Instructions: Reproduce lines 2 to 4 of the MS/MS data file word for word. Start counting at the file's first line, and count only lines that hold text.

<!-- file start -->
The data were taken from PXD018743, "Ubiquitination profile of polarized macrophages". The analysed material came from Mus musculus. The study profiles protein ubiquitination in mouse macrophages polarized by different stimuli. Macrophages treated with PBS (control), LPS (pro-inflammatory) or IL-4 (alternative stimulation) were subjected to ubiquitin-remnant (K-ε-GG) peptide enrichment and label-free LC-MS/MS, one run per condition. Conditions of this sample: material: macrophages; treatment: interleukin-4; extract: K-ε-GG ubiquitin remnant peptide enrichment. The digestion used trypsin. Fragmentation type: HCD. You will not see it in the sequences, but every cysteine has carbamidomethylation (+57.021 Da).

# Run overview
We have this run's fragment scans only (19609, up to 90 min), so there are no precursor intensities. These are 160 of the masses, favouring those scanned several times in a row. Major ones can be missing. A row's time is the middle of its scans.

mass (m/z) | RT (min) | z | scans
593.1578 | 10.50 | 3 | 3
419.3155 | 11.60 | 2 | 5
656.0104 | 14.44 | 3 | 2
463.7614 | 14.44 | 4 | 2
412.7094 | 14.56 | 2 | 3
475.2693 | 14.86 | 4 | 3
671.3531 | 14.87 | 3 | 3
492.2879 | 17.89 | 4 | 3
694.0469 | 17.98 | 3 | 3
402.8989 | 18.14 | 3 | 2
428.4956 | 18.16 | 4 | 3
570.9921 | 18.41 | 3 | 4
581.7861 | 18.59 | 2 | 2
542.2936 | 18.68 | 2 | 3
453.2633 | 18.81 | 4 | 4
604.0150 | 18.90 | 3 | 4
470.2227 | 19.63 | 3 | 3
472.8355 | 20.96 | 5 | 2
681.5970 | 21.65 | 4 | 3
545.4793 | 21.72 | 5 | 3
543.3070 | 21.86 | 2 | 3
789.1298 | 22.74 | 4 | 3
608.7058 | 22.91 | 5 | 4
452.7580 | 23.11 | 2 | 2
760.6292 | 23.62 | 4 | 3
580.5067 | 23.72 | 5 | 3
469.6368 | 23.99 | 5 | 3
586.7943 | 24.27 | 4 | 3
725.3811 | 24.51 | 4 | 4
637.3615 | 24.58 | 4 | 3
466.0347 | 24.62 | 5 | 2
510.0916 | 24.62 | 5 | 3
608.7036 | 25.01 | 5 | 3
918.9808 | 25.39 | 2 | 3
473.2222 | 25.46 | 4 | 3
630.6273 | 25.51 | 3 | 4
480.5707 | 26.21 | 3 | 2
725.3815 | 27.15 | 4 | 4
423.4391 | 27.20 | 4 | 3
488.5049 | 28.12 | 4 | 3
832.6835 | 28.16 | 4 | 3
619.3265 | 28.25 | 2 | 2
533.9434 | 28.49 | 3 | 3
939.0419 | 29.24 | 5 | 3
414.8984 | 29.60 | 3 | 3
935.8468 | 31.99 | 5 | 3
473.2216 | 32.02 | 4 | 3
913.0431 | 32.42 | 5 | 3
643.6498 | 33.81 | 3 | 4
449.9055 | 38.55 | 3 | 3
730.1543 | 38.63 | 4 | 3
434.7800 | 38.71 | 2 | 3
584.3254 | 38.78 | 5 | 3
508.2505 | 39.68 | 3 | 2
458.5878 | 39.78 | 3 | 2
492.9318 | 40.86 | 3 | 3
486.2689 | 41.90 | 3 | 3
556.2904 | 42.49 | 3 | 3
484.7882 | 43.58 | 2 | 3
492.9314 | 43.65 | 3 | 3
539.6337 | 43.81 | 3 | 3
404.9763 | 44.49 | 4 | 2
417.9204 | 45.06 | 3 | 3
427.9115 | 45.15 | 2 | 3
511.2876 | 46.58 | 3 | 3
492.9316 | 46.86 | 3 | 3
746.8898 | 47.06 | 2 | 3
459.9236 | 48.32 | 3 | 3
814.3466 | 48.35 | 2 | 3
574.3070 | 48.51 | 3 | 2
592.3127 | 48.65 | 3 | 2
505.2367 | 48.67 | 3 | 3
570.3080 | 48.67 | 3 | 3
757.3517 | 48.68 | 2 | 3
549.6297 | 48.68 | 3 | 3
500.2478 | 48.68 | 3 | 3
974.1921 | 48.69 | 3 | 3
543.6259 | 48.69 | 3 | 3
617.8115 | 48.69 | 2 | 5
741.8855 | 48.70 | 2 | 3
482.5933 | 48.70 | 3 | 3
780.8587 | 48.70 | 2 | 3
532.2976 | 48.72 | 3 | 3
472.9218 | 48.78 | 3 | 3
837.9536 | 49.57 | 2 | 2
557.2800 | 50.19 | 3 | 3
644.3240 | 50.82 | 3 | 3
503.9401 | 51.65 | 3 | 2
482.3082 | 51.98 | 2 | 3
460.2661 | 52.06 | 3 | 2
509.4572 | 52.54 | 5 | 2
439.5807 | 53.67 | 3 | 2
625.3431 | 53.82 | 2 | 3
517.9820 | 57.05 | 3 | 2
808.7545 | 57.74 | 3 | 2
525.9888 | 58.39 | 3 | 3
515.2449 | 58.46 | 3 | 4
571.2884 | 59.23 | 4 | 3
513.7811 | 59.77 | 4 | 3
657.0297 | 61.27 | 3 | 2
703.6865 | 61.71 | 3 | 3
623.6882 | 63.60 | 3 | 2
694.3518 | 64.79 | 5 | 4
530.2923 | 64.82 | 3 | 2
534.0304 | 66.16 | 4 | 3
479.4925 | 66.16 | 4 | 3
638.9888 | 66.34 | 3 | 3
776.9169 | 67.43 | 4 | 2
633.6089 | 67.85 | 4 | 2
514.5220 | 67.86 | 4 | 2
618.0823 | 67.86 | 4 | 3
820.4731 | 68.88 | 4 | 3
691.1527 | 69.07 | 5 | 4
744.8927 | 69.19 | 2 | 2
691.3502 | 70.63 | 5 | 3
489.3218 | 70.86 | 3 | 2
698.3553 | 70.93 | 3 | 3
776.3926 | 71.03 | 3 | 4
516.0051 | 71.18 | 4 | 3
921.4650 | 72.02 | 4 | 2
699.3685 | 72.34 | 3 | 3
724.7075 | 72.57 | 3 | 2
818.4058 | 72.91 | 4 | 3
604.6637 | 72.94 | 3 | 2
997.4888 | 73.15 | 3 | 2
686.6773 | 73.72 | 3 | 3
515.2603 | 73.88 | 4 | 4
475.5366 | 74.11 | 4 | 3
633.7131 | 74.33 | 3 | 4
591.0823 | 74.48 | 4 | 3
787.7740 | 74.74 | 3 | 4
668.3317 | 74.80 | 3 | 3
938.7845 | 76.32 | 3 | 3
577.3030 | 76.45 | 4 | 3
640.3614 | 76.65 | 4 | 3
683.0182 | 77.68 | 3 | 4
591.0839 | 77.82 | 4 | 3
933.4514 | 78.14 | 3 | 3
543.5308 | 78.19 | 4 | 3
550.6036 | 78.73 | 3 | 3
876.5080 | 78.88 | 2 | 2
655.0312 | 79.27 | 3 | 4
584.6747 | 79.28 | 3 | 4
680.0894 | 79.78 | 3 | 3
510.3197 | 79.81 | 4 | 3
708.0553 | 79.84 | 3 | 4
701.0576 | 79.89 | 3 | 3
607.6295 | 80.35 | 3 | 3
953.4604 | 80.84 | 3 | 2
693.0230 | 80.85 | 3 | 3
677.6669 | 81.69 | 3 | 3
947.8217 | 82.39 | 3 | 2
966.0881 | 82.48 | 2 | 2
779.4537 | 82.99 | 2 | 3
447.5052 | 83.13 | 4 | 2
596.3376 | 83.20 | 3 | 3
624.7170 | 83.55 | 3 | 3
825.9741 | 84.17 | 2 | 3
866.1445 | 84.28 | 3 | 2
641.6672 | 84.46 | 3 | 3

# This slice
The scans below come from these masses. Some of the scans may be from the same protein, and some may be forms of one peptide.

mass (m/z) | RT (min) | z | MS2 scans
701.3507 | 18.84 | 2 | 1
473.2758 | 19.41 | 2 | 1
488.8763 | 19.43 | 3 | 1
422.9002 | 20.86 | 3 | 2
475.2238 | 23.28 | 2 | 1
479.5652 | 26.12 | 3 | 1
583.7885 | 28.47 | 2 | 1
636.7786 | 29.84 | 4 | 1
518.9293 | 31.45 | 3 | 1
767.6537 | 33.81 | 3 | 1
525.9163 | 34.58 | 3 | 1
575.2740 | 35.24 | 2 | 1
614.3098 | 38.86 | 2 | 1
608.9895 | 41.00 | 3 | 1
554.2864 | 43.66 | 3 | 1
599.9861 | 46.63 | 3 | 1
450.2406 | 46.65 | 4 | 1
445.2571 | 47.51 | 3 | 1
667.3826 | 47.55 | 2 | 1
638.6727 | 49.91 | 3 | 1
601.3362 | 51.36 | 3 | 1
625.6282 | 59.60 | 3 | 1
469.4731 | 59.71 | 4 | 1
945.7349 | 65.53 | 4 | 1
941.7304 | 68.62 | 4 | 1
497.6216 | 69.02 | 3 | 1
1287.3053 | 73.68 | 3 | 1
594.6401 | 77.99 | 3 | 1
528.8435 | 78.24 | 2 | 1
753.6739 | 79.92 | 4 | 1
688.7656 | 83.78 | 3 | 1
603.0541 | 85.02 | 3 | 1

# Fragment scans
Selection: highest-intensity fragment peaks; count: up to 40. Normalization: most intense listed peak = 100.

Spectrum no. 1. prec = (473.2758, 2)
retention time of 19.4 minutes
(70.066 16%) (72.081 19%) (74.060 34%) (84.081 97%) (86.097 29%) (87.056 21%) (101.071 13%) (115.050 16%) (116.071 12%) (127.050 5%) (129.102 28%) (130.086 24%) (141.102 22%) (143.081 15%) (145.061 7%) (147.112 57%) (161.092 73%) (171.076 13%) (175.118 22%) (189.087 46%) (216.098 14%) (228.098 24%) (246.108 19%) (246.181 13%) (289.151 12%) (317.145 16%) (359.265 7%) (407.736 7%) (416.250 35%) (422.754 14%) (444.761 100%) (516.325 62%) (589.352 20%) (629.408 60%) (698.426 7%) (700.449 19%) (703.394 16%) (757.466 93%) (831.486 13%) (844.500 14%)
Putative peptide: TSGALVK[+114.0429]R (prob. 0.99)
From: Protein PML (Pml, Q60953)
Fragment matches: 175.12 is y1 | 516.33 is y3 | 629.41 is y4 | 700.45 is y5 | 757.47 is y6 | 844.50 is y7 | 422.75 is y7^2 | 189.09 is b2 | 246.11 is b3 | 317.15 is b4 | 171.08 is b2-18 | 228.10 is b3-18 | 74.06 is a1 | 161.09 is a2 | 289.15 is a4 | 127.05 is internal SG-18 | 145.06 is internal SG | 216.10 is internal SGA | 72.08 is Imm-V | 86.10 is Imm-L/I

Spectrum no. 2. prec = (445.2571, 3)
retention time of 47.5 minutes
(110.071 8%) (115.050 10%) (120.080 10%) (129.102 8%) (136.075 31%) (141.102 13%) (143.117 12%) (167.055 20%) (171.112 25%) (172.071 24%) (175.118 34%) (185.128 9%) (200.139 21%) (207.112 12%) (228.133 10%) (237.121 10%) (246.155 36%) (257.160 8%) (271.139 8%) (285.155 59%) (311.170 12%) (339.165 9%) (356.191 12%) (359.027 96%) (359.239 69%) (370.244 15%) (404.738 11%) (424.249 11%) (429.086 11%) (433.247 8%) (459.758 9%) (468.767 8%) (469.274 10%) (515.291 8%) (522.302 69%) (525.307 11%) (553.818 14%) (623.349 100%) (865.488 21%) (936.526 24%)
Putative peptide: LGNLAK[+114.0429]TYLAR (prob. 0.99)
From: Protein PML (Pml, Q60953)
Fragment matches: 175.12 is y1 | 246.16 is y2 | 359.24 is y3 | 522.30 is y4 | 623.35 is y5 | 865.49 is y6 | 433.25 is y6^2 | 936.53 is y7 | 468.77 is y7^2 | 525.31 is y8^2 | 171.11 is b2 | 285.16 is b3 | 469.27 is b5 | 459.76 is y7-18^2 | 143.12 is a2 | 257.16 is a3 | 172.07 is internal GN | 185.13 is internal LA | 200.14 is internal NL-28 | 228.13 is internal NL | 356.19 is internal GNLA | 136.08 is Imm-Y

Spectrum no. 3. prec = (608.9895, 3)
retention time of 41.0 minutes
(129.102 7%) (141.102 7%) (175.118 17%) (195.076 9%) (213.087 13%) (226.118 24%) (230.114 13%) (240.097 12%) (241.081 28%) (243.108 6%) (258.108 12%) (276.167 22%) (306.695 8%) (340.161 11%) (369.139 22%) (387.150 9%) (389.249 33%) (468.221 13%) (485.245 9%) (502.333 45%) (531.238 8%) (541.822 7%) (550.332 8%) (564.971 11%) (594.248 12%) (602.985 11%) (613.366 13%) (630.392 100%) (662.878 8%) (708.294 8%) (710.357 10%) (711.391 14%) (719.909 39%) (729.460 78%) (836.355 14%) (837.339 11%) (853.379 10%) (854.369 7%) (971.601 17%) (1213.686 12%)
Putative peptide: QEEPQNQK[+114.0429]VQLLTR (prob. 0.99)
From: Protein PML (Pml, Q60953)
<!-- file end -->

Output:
# Run overview
We have this run's fragment scans only (19609, up to 90 min), so there are no precursor intensities. These are 160 of the masses, favouring those scanned several times in a row. Major ones can be missing. A row's time is the middle of its scans.

mass (m/z) | RT (min) | z | scans